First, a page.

The African leaf fish is a unique species not often seen in the hobby.
Generally, it is only dedicated enthusiasts that dare to keep this fish. As a result, only a few are able to enjoy its fascinating hunting style and natural behaviors.
Despite not being commonly kept, this fish has caused a bit of a conundrum in the fishkeeping community.
The African leaf fish (Polycentropsis abbreviata) was originally placed in the family Nandidae, but some have more recently argued that it belongs to the Polycentridae family.
This is not the only confusion surrounding this fish.
It’s specific requirements and natural behaviors make it hard to successfully keep in captivity. Because of this, there is much about the African leaf fish that remains unknown.
In this article
The African leaf fish looks like it sounds: a dead leaf.
It is vaguely oval-shaped with a more pointed head and tail. It is a dull brown with lighter and darker brown and black spots, which may be irregular or form a marbled pattern.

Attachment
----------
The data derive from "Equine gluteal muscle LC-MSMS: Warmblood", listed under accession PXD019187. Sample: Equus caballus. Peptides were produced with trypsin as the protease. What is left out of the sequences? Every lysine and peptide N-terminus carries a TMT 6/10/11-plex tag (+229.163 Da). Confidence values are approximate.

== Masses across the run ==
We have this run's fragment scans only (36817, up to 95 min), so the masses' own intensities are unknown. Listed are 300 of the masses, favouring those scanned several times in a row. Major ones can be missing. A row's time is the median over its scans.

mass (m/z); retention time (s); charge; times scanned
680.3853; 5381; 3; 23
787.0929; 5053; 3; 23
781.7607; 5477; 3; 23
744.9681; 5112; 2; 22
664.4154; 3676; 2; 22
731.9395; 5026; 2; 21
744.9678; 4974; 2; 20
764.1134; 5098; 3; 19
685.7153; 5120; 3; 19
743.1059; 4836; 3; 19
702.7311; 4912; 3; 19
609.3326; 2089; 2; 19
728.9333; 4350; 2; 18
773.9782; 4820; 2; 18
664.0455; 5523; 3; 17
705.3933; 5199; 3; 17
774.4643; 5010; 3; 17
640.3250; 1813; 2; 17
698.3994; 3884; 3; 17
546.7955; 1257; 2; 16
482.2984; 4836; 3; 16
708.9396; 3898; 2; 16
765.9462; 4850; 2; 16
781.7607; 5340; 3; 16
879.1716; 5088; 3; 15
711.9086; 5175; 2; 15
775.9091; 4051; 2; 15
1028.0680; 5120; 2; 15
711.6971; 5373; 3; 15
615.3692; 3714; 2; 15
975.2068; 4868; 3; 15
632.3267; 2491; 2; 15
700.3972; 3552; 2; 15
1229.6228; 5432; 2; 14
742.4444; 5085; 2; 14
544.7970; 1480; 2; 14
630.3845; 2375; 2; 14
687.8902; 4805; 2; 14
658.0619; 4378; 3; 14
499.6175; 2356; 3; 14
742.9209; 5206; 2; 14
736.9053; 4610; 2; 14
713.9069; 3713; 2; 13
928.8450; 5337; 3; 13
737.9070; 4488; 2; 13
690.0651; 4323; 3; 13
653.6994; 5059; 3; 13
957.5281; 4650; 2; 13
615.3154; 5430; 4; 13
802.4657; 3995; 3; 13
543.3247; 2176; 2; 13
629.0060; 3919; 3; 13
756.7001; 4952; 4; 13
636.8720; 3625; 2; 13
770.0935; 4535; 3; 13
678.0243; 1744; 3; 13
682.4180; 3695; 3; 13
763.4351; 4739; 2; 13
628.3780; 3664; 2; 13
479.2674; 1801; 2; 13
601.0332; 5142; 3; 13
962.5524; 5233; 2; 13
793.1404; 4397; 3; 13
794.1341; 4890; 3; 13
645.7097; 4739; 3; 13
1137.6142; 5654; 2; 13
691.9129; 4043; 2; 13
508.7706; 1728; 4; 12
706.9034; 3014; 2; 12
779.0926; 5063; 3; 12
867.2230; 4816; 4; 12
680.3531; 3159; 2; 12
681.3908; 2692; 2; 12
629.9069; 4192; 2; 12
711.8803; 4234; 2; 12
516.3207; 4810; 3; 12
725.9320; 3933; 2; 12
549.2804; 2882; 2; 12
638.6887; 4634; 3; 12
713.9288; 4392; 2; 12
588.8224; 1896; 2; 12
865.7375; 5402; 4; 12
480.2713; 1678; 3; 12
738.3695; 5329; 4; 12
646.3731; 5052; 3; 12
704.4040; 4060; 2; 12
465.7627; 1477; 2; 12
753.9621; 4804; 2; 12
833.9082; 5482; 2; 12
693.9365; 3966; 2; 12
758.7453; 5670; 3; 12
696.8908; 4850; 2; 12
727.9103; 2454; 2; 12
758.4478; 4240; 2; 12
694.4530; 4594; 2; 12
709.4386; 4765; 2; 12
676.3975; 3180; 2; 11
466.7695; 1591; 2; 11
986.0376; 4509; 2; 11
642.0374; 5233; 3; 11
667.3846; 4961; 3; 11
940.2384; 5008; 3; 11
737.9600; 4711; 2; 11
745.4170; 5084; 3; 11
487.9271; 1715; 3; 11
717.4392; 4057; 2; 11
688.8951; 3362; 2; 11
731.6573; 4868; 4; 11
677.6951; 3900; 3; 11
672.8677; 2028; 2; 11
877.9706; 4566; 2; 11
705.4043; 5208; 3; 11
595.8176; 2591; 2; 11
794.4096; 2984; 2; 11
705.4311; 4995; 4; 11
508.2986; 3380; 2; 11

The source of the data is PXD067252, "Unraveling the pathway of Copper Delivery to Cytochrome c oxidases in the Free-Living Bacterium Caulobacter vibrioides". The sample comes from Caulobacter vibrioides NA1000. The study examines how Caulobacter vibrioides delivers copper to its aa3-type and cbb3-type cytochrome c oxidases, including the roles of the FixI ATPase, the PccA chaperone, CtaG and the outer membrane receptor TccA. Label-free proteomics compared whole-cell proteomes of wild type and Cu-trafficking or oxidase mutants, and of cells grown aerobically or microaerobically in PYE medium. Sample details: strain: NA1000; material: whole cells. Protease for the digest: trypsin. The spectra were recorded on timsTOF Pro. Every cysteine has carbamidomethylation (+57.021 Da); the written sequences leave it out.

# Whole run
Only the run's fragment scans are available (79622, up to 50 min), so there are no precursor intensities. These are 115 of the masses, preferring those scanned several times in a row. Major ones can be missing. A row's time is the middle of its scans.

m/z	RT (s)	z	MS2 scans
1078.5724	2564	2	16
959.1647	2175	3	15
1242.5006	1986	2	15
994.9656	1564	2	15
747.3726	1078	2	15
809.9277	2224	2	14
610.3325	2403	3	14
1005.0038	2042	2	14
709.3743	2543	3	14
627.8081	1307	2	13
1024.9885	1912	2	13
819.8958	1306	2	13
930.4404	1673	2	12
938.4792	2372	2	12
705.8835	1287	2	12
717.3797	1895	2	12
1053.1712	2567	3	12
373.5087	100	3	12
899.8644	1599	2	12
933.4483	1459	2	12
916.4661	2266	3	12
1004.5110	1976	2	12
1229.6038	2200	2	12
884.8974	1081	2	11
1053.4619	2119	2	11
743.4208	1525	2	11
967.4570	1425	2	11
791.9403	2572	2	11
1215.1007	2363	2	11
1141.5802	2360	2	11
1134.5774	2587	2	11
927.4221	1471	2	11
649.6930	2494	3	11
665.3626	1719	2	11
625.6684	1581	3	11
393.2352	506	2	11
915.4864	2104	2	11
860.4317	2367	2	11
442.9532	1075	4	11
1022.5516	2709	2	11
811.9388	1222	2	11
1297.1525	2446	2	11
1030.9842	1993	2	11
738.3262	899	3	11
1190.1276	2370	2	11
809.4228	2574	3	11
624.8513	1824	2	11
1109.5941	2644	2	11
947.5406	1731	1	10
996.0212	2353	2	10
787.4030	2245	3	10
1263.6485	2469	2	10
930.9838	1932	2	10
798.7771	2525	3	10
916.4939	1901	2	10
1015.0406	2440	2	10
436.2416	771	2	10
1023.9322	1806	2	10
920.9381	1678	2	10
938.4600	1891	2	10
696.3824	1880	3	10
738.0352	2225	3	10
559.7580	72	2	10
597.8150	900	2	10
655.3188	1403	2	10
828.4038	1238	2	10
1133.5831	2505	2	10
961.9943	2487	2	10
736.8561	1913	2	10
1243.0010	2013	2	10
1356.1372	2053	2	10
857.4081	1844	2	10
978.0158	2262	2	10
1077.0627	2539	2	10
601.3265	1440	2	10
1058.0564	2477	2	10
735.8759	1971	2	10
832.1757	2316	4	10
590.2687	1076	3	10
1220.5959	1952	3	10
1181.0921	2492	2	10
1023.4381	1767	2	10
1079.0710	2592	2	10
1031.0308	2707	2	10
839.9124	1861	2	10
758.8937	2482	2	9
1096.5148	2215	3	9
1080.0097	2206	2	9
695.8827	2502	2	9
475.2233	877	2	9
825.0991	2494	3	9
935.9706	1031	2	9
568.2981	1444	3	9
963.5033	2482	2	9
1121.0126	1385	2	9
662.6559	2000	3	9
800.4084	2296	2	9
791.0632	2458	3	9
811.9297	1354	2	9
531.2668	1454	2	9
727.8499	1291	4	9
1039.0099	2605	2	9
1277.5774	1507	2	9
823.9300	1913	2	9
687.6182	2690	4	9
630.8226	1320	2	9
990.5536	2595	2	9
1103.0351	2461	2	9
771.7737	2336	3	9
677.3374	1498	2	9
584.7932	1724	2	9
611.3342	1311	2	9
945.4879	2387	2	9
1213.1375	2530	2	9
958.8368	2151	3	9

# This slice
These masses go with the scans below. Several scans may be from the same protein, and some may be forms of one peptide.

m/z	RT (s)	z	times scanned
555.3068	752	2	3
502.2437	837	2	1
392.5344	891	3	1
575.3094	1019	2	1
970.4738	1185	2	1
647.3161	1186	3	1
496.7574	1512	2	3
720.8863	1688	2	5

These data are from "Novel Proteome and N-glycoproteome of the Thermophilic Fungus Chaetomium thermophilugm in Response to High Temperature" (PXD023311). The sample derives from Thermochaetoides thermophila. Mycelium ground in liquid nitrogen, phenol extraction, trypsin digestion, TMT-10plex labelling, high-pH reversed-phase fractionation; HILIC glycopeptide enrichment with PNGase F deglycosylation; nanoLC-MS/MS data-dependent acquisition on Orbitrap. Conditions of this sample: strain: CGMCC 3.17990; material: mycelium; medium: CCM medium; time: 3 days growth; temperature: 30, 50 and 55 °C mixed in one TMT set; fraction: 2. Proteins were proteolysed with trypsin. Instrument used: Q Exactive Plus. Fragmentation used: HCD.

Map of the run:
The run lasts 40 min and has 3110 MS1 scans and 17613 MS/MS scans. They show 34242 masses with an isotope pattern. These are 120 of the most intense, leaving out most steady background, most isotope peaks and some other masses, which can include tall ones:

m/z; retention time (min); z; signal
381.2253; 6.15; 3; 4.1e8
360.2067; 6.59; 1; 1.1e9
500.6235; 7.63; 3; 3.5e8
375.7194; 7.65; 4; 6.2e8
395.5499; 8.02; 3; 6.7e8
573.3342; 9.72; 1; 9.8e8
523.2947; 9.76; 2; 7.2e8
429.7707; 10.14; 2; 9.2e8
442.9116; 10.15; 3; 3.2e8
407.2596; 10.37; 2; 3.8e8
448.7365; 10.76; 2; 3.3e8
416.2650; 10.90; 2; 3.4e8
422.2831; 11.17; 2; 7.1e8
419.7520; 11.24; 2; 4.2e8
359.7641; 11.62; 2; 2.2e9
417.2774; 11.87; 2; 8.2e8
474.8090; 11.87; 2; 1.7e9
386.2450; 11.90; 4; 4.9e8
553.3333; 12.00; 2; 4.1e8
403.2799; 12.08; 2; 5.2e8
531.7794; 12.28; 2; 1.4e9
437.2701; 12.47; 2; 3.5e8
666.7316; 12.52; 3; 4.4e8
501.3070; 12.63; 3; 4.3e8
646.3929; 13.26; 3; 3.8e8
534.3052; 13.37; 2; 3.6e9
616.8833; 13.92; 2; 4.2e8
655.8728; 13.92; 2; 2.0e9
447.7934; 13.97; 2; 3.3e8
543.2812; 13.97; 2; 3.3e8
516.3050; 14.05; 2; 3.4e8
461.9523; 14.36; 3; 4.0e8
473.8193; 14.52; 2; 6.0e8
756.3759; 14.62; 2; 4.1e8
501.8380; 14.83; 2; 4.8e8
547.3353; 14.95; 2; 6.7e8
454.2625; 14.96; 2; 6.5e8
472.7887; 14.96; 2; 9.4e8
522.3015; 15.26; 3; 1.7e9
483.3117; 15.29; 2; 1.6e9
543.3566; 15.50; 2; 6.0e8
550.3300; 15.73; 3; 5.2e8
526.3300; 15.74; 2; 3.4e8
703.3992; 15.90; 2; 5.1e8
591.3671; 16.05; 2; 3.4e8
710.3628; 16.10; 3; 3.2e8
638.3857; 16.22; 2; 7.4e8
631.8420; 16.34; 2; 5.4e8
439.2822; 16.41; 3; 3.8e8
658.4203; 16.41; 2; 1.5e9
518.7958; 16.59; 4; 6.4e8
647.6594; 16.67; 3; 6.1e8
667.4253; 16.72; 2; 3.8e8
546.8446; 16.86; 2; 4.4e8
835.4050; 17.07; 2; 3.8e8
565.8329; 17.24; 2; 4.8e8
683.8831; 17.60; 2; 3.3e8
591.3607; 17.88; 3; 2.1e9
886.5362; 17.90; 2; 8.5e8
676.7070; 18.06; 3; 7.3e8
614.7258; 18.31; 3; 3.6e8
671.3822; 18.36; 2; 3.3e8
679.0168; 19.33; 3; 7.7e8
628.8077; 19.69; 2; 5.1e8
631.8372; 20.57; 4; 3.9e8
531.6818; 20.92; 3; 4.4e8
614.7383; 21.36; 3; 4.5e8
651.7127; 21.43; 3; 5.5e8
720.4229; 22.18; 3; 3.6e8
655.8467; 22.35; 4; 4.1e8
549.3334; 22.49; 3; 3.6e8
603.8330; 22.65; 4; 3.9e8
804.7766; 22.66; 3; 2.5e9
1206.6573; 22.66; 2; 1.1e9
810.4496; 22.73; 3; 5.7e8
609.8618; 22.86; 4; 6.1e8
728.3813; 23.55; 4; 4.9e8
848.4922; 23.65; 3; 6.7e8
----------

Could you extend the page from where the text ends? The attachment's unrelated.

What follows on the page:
There are dark bands or stripes that run from the base of its head through its eye area to its dorsal fin. Several of its fins, including the anal and caudal fins, are transparent.
It can grow up to 3 inches and has a reported lifespan of up to 10 years, if well cared for.
Its appearance and hunting style causes it to sometimes be confused with the leopard bush fish which has a brighter, more distinctive spotted coloring.
It can be difficult to sex this fish, though females reported have a convex ventral line, whereas males have straight ventral lines.
Some keepers have also said that females take on a lighter patterning during mating season.
However, due to the rarity of this fish in the hobby, neither of these sexing methods is entirely reliable.
Natural Behavior and Origin